Carpal tunnel syndrome (CTS) occurs when the median nerve, which runs from the forearm into the palm of the hand, becomes pressed or squeezed at the wrist. The carpal tunnelâ€”a narrow, rigid passageway of ligament and bones at the base of the handâ€”houses the median nerve and the tendons that bend the fingers. The median nerve provides feeling to the palm side of the thumb and to the index, middle, and part of the ring fingers (although not the little finger). It also controls some small muscles at the base of the thumb.
Source : US National Institute of Neurological Disorders and Stroke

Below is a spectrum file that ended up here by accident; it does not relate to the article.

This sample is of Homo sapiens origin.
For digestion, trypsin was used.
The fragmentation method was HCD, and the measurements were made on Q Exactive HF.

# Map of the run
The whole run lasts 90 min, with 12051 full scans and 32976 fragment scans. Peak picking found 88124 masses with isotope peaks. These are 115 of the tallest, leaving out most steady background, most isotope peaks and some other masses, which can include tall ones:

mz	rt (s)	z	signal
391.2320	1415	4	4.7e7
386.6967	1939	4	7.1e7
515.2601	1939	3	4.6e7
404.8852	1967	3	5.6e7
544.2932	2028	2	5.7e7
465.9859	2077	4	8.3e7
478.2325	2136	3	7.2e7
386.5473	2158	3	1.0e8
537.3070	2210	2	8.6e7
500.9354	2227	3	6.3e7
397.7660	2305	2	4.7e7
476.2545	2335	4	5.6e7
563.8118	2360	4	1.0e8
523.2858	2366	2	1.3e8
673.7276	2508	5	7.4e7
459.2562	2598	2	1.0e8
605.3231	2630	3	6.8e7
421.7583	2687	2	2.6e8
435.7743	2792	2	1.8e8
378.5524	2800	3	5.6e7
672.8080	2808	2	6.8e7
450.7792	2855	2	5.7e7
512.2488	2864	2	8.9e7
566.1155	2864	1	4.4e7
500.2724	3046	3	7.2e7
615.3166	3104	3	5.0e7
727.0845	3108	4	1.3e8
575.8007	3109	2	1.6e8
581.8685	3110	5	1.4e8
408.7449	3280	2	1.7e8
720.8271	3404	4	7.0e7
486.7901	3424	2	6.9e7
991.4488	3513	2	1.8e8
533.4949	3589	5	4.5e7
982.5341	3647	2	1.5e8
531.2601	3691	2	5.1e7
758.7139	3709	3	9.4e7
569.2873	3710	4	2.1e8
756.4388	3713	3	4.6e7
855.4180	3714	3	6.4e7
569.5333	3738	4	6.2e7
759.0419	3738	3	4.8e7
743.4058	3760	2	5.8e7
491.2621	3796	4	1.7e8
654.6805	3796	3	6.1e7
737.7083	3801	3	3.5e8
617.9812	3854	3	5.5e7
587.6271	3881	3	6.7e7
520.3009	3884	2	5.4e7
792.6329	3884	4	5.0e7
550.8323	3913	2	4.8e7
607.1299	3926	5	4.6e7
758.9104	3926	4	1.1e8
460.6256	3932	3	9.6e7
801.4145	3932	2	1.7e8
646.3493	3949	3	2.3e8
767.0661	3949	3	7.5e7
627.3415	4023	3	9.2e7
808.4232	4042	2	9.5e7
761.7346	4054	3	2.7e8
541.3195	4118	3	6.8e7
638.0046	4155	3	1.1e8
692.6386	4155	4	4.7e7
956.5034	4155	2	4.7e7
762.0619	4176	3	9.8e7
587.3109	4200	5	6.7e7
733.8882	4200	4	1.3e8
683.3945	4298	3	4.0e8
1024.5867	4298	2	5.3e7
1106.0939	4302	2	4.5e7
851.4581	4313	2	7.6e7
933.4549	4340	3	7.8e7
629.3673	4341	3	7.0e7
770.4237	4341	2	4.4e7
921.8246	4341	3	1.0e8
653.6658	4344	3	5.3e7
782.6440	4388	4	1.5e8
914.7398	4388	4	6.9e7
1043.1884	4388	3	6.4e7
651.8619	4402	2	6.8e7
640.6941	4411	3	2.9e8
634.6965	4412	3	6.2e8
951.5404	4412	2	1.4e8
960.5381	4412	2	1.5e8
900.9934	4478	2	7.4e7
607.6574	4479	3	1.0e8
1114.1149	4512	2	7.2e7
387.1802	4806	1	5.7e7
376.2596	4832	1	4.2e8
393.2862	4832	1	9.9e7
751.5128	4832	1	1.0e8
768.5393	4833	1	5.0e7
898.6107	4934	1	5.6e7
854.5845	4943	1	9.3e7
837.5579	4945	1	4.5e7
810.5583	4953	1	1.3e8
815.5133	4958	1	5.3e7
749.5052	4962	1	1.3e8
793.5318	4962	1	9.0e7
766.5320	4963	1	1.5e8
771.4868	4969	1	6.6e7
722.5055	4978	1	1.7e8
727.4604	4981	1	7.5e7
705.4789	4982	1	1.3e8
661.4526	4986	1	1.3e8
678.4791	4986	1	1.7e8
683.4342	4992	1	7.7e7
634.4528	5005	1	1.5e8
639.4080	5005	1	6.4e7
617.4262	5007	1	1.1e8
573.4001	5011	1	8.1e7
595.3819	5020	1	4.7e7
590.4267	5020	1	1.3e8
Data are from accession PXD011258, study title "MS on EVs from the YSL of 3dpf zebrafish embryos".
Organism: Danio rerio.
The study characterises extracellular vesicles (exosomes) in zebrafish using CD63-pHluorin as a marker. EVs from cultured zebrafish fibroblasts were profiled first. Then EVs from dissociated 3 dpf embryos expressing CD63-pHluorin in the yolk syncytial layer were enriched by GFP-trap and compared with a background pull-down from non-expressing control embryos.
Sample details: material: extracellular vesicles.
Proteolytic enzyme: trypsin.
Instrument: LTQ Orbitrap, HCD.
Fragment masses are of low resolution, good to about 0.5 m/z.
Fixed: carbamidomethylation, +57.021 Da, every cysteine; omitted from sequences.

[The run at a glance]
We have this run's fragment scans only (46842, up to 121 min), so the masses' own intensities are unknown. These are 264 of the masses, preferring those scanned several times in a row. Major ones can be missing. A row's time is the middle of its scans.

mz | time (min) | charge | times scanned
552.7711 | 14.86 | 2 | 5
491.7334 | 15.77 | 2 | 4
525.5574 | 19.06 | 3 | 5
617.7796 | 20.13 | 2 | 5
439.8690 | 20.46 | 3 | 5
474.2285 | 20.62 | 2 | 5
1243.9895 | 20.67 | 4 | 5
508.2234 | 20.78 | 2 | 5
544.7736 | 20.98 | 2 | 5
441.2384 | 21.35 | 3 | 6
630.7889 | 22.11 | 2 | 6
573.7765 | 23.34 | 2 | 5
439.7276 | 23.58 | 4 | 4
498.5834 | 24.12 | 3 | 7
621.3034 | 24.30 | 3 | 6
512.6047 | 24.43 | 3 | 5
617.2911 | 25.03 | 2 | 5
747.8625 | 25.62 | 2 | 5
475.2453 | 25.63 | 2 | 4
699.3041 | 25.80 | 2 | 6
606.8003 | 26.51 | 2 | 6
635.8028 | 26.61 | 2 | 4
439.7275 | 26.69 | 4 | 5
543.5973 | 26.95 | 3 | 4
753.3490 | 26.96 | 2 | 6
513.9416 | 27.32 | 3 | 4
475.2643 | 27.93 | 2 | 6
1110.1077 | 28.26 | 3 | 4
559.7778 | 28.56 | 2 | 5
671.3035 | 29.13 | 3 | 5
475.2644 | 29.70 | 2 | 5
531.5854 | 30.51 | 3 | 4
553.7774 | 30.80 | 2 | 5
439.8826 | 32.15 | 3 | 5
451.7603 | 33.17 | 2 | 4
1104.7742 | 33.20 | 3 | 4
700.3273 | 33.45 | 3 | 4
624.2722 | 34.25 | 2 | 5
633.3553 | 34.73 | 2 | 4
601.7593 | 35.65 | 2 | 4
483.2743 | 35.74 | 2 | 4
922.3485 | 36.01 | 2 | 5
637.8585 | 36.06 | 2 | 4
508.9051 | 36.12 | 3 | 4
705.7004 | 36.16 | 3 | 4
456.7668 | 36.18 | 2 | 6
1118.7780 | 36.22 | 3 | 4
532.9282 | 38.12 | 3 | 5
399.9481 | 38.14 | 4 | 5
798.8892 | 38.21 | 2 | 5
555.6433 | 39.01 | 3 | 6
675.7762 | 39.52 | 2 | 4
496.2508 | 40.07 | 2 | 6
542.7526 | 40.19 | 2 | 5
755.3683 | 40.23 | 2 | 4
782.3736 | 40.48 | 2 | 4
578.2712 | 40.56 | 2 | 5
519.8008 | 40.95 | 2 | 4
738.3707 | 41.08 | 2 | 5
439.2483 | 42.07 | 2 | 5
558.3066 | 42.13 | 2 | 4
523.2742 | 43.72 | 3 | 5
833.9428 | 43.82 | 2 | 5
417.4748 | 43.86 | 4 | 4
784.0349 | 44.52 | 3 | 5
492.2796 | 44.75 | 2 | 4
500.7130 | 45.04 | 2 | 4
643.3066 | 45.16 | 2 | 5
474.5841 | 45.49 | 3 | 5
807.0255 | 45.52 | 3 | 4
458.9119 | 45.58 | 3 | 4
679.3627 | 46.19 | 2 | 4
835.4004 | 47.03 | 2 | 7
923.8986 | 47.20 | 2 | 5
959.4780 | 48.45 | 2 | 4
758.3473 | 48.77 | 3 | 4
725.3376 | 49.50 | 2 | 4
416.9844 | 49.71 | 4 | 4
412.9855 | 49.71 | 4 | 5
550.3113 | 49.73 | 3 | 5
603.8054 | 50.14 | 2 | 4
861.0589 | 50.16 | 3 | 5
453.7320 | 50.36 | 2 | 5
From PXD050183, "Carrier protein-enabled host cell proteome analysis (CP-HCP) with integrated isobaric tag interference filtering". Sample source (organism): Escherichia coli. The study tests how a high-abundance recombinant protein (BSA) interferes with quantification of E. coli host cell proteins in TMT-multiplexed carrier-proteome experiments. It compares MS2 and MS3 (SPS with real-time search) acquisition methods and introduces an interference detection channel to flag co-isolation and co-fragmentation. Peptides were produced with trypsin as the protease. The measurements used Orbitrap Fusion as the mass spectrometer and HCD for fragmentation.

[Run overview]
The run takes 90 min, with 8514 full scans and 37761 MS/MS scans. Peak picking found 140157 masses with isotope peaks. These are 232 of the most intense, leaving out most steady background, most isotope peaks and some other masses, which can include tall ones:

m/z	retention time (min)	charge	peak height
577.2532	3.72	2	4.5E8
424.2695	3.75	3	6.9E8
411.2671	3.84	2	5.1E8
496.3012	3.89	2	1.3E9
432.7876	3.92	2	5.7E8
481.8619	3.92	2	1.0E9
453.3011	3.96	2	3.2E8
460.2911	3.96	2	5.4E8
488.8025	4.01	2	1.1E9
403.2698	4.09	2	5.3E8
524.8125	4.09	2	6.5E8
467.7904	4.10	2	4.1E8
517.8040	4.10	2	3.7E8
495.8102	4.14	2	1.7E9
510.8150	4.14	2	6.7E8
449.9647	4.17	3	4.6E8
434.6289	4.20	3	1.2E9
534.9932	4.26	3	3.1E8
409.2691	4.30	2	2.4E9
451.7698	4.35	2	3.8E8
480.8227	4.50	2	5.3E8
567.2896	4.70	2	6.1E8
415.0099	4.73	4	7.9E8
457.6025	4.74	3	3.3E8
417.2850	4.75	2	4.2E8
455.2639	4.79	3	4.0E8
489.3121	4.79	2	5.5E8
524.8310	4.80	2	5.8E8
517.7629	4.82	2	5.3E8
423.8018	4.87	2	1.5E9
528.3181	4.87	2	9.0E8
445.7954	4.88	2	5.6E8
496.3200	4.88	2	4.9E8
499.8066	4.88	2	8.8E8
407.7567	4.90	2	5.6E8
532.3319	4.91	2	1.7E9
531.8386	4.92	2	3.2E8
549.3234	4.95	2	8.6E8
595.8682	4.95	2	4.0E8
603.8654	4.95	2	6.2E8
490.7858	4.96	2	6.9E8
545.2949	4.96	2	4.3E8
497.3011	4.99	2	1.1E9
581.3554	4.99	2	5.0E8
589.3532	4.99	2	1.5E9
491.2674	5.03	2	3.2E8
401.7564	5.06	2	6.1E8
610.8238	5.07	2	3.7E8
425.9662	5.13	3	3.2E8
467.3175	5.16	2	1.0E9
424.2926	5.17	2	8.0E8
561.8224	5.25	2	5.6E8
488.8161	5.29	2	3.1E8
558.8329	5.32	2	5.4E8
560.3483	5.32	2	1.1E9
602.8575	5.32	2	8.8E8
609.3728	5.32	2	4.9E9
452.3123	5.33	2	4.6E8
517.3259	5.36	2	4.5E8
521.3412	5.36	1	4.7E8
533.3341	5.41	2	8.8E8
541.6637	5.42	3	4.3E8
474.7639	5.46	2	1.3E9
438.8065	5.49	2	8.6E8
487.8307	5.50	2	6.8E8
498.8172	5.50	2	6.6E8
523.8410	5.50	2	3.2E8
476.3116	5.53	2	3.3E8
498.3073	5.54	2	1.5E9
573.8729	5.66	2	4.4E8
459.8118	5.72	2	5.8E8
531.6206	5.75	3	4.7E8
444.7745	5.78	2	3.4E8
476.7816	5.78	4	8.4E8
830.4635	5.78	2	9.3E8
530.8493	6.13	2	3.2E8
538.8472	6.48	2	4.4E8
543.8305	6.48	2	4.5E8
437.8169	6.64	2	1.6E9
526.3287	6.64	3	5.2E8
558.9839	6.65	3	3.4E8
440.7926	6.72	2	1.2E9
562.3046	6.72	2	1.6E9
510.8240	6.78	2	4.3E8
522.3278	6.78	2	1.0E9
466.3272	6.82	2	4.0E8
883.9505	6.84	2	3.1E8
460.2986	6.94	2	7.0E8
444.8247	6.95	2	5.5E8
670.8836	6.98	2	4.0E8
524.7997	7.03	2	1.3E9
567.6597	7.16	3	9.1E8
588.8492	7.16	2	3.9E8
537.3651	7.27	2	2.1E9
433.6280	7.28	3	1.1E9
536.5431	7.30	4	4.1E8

Most instances of Carpal Tunnel Syndrome are 'idiopathic' that's to say 'of unknown cause'.
'Contributing factors' - i.e. factors which make it more likely to develop CTS - include trauma or injury to the wrist, an overactive pituitary gland, an underactive thyroid gland, rheumatoid arthritis, repeated use of vibrating hand tools, fluid retention during pregnancy or menopause, or the development of a cyst or tumor in the canal.
It's often associated with, but is not the same as RSI. Estimates are that around 5% of the population suffers from the condition.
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